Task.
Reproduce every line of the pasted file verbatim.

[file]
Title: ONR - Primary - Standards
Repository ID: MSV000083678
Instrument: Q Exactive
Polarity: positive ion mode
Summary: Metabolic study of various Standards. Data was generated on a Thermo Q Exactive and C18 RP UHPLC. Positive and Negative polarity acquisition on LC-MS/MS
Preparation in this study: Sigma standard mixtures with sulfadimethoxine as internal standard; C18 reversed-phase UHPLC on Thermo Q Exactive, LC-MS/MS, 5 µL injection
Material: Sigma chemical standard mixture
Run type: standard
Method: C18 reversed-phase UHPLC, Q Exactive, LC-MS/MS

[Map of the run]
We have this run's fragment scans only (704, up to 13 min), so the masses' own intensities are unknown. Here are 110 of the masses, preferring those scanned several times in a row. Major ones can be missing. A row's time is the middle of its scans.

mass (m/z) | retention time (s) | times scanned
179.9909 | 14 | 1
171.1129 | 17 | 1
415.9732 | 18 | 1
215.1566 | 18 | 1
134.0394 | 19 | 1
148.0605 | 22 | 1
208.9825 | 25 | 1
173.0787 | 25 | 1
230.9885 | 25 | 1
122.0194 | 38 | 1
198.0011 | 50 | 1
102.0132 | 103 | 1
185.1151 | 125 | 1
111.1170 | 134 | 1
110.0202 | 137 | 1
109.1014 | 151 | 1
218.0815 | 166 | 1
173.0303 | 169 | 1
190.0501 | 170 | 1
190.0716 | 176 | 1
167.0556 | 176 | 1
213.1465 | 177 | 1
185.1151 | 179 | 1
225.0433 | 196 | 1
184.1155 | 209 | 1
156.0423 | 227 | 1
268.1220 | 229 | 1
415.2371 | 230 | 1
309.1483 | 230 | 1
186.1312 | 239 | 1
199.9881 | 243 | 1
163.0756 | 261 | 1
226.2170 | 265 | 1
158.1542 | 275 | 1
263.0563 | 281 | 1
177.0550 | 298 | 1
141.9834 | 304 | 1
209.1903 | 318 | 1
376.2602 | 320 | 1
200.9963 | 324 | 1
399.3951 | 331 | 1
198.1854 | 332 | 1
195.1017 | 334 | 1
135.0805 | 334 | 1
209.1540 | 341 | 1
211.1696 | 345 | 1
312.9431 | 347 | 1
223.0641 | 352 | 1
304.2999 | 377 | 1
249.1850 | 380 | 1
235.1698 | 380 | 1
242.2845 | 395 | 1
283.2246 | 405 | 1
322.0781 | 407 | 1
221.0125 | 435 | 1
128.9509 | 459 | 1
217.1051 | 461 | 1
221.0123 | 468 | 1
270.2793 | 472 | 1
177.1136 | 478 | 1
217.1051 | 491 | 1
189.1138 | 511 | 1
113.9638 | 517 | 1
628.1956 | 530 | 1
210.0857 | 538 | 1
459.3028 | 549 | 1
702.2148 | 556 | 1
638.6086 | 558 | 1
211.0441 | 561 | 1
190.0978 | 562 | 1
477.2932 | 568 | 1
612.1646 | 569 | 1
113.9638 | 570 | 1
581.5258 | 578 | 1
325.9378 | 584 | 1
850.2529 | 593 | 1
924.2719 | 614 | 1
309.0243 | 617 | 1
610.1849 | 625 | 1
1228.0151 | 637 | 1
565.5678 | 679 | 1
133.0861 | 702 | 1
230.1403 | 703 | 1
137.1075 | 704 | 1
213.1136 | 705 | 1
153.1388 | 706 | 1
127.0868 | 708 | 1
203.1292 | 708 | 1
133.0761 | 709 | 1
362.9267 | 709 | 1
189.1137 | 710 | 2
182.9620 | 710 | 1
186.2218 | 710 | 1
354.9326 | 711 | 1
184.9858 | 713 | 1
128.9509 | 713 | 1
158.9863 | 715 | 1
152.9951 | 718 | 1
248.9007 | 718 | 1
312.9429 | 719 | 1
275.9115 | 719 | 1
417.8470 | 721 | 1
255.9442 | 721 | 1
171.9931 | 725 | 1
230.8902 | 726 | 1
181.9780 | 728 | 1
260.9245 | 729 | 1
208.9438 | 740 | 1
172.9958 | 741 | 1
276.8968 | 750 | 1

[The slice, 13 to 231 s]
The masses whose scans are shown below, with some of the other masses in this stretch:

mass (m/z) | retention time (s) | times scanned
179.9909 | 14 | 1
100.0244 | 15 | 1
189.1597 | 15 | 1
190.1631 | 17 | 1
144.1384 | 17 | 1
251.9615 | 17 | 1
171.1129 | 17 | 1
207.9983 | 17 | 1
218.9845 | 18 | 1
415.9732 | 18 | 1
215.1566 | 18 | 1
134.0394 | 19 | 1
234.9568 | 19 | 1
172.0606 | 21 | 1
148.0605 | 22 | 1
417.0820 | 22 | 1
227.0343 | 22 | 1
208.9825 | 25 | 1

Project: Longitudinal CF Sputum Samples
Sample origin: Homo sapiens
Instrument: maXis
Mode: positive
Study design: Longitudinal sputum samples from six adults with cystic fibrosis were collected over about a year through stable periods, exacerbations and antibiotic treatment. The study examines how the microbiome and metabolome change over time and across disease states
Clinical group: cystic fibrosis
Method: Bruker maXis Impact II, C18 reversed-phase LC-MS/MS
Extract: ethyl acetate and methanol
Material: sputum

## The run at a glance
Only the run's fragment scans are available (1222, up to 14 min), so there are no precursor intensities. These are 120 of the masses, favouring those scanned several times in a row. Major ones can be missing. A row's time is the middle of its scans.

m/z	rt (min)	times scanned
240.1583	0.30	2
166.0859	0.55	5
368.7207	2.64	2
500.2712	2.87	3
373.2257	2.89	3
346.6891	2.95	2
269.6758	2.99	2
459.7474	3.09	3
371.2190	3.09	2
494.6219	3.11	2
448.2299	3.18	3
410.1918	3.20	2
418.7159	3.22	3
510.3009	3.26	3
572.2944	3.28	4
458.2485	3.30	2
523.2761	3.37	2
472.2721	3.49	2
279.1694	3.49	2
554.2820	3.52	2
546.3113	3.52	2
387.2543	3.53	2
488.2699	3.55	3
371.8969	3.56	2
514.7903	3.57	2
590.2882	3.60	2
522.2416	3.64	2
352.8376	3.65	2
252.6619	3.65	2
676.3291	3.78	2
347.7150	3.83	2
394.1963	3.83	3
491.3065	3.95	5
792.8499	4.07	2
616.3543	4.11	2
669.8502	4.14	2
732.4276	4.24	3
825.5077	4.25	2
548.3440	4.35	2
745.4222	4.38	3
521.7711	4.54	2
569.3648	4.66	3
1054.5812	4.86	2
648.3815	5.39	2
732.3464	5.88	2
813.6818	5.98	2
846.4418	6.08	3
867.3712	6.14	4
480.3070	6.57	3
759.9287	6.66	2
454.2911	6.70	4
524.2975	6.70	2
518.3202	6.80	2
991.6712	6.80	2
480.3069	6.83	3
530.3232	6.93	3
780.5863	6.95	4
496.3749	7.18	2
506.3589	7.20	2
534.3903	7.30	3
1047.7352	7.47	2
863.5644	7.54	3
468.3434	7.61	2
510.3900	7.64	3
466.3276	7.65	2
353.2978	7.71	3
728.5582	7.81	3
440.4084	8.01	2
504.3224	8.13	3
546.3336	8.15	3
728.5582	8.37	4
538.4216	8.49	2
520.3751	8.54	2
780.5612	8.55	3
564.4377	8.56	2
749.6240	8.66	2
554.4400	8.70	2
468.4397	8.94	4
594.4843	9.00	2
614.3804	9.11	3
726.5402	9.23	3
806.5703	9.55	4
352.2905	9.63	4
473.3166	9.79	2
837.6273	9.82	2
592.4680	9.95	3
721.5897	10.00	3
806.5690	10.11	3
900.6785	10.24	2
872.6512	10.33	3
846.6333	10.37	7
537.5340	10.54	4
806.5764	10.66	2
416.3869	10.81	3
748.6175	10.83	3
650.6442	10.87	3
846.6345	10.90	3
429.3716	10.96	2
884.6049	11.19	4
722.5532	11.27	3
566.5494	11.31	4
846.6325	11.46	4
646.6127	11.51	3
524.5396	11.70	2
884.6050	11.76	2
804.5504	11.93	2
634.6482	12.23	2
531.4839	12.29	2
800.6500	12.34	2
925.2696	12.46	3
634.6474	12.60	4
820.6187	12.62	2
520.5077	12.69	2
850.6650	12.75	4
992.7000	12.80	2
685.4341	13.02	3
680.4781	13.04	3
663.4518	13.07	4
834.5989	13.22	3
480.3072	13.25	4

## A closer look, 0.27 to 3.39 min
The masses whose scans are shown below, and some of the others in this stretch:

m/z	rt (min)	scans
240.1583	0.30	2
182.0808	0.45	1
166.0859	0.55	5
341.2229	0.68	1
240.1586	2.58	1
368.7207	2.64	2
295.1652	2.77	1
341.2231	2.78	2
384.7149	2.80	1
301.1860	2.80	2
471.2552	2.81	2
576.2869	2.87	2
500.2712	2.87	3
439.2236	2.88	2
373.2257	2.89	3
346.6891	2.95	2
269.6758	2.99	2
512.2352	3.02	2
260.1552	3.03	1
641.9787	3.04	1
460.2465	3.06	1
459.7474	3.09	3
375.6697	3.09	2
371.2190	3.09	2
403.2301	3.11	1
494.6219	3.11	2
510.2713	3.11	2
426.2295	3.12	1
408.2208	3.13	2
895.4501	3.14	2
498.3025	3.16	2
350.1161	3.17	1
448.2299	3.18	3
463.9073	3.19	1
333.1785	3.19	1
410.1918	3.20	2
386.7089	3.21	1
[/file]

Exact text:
Title: ONR - Primary - Standards
Repository ID: MSV000083678
Instrument: Q Exactive
Polarity: positive ion mode
Summary: Metabolic study of various Standards. Data was generated on a Thermo Q Exactive and C18 RP UHPLC. Positive and Negative polarity acquisition on LC-MS/MS
Preparation in this study: Sigma standard mixtures with sulfadimethoxine as internal standard; C18 reversed-phase UHPLC on Thermo Q Exactive, LC-MS/MS, 5 µL injection
Material: Sigma chemical standard mixture
Run type: standard
Method: C18 reversed-phase UHPLC, Q Exactive, LC-MS/MS

[Map of the run]
We have this run's fragment scans only (704, up to 13 min), so the masses' own intensities are unknown. Here are 110 of the masses, preferring those scanned several times in a row. Major ones can be missing. A row's time is the middle of its scans.

mass (m/z) | retention time (s) | times scanned
179.9909 | 14 | 1
171.1129 | 17 | 1
415.9732 | 18 | 1
215.1566 | 18 | 1
134.0394 | 19 | 1
148.0605 | 22 | 1
208.9825 | 25 | 1
173.0787 | 25 | 1
230.9885 | 25 | 1
122.0194 | 38 | 1
198.0011 | 50 | 1
102.0132 | 103 | 1
185.1151 | 125 | 1
111.1170 | 134 | 1
110.0202 | 137 | 1
109.1014 | 151 | 1
218.0815 | 166 | 1
173.0303 | 169 | 1
190.0501 | 170 | 1
190.0716 | 176 | 1
167.0556 | 176 | 1
213.1465 | 177 | 1
185.1151 | 179 | 1
225.0433 | 196 | 1
184.1155 | 209 | 1
156.0423 | 227 | 1
268.1220 | 229 | 1
415.2371 | 230 | 1
309.1483 | 230 | 1
186.1312 | 239 | 1
199.9881 | 243 | 1
163.0756 | 261 | 1
226.2170 | 265 | 1
158.1542 | 275 | 1
263.0563 | 281 | 1
177.0550 | 298 | 1
141.9834 | 304 | 1
209.1903 | 318 | 1
376.2602 | 320 | 1
200.9963 | 324 | 1
399.3951 | 331 | 1
198.1854 | 332 | 1
195.1017 | 334 | 1
135.0805 | 334 | 1
209.1540 | 341 | 1
211.1696 | 345 | 1
312.9431 | 347 | 1
223.0641 | 352 | 1
304.2999 | 377 | 1
249.1850 | 380 | 1
235.1698 | 380 | 1
242.2845 | 395 | 1
283.2246 | 405 | 1
322.0781 | 407 | 1
221.0125 | 435 | 1
128.9509 | 459 | 1
217.1051 | 461 | 1
221.0123 | 468 | 1
270.2793 | 472 | 1
177.1136 | 478 | 1
217.1051 | 491 | 1
189.1138 | 511 | 1
113.9638 | 517 | 1
628.1956 | 530 | 1
210.0857 | 538 | 1
459.3028 | 549 | 1
702.2148 | 556 | 1
638.6086 | 558 | 1
211.0441 | 561 | 1
190.0978 | 562 | 1
477.2932 | 568 | 1
612.1646 | 569 | 1
113.9638 | 570 | 1
581.5258 | 578 | 1
325.9378 | 584 | 1
850.2529 | 593 | 1
924.2719 | 614 | 1
309.0243 | 617 | 1
610.1849 | 625 | 1
1228.0151 | 637 | 1
565.5678 | 679 | 1
133.0861 | 702 | 1
230.1403 | 703 | 1
137.1075 | 704 | 1
213.1136 | 705 | 1
153.1388 | 706 | 1
127.0868 | 708 | 1
203.1292 | 708 | 1
133.0761 | 709 | 1
362.9267 | 709 | 1
189.1137 | 710 | 2
182.9620 | 710 | 1
186.2218 | 710 | 1
354.9326 | 711 | 1
184.9858 | 713 | 1
128.9509 | 713 | 1
158.9863 | 715 | 1
152.9951 | 718 | 1
248.9007 | 718 | 1
312.9429 | 719 | 1
275.9115 | 719 | 1
417.8470 | 721 | 1
255.9442 | 721 | 1
171.9931 | 725 | 1
230.8902 | 726 | 1
181.9780 | 728 | 1
260.9245 | 729 | 1
208.9438 | 740 | 1
172.9958 | 741 | 1
276.8968 | 750 | 1

[The slice, 13 to 231 s]
The masses whose scans are shown below, with some of the other masses in this stretch:

mass (m/z) | retention time (s) | times scanned
179.9909 | 14 | 1
100.0244 | 15 | 1
189.1597 | 15 | 1
190.1631 | 17 | 1
144.1384 | 17 | 1
251.9615 | 17 | 1
171.1129 | 17 | 1
207.9983 | 17 | 1
218.9845 | 18 | 1
415.9732 | 18 | 1
215.1566 | 18 | 1
134.0394 | 19 | 1
234.9568 | 19 | 1
172.0606 | 21 | 1
148.0605 | 22 | 1
417.0820 | 22 | 1
227.0343 | 22 | 1
208.9825 | 25 | 1

Project: Longitudinal CF Sputum Samples
Sample origin: Homo sapiens
Instrument: maXis
Mode: positive
Study design: Longitudinal sputum samples from six adults with cystic fibrosis were collected over about a year through stable periods, exacerbations and antibiotic treatment. The study examines how the microbiome and metabolome change over time and across disease states
Clinical group: cystic fibrosis
Method: Bruker maXis Impact II, C18 reversed-phase LC-MS/MS
Extract: ethyl acetate and methanol
Material: sputum

## The run at a glance
Only the run's fragment scans are available (1222, up to 14 min), so there are no precursor intensities. These are 120 of the masses, favouring those scanned several times in a row. Major ones can be missing. A row's time is the middle of its scans.

m/z	rt (min)	times scanned
240.1583	0.30	2
166.0859	0.55	5
368.7207	2.64	2
500.2712	2.87	3
373.2257	2.89	3
346.6891	2.95	2
269.6758	2.99	2
459.7474	3.09	3
371.2190	3.09	2
494.6219	3.11	2
448.2299	3.18	3
410.1918	3.20	2
418.7159	3.22	3
510.3009	3.26	3
572.2944	3.28	4
458.2485	3.30	2
523.2761	3.37	2
472.2721	3.49	2
279.1694	3.49	2
554.2820	3.52	2
546.3113	3.52	2
387.2543	3.53	2
488.2699	3.55	3
371.8969	3.56	2
514.7903	3.57	2
590.2882	3.60	2
522.2416	3.64	2
352.8376	3.65	2
252.6619	3.65	2
676.3291	3.78	2
347.7150	3.83	2
394.1963	3.83	3
491.3065	3.95	5
792.8499	4.07	2
616.3543	4.11	2
669.8502	4.14	2
732.4276	4.24	3
825.5077	4.25	2
548.3440	4.35	2
745.4222	4.38	3
521.7711	4.54	2
569.3648	4.66	3
1054.5812	4.86	2
648.3815	5.39	2
732.3464	5.88	2
813.6818	5.98	2
846.4418	6.08	3
867.3712	6.14	4
480.3070	6.57	3
759.9287	6.66	2
454.2911	6.70	4
524.2975	6.70	2
518.3202	6.80	2
991.6712	6.80	2
480.3069	6.83	3
530.3232	6.93	3
780.5863	6.95	4
496.3749	7.18	2
506.3589	7.20	2
534.3903	7.30	3
1047.7352	7.47	2
863.5644	7.54	3
468.3434	7.61	2
510.3900	7.64	3
466.3276	7.65	2
353.2978	7.71	3
728.5582	7.81	3
440.4084	8.01	2
504.3224	8.13	3
546.3336	8.15	3
728.5582	8.37	4
538.4216	8.49	2
520.3751	8.54	2
780.5612	8.55	3
564.4377	8.56	2
749.6240	8.66	2
554.4400	8.70	2
468.4397	8.94	4
594.4843	9.00	2
614.3804	9.11	3
726.5402	9.23	3
806.5703	9.55	4
352.2905	9.63	4
473.3166	9.79	2
837.6273	9.82	2
592.4680	9.95	3
721.5897	10.00	3
806.5690	10.11	3
900.6785	10.24	2
872.6512	10.33	3
846.6333	10.37	7
537.5340	10.54	4
806.5764	10.66	2
416.3869	10.81	3
748.6175	10.83	3
650.6442	10.87	3
846.6345	10.90	3
429.3716	10.96	2
884.6049	11.19	4
722.5532	11.27	3
566.5494	11.31	4
846.6325	11.46	4
646.6127	11.51	3
524.5396	11.70	2
884.6050	11.76	2
804.5504	11.93	2
634.6482	12.23	2
531.4839	12.29	2
800.6500	12.34	2
925.2696	12.46	3
634.6474	12.60	4
820.6187	12.62	2
520.5077	12.69	2
850.6650	12.75	4
992.7000	12.80	2
685.4341	13.02	3
680.4781	13.04	3
663.4518	13.07	4
834.5989	13.22	3
480.3072	13.25	4

## A closer look, 0.27 to 3.39 min
The masses whose scans are shown below, and some of the others in this stretch:

m/z	rt (min)	scans
240.1583	0.30	2
182.0808	0.45	1
166.0859	0.55	5
341.2229	0.68	1
240.1586	2.58	1
368.7207	2.64	2
295.1652	2.77	1
341.2231	2.78	2
384.7149	2.80	1
301.1860	2.80	2
471.2552	2.81	2
576.2869	2.87	2
500.2712	2.87	3
439.2236	2.88	2
373.2257	2.89	3
346.6891	2.95	2
269.6758	2.99	2
512.2352	3.02	2
260.1552	3.03	1
641.9787	3.04	1
460.2465	3.06	1
459.7474	3.09	3
375.6697	3.09	2
371.2190	3.09	2
403.2301	3.11	1
494.6219	3.11	2
510.2713	3.11	2
426.2295	3.12	1
408.2208	3.13	2
895.4501	3.14	2
498.3025	3.16	2
350.1161	3.17	1
448.2299	3.18	3
463.9073	3.19	1
333.1785	3.19	1
410.1918	3.20	2
386.7089	3.21	1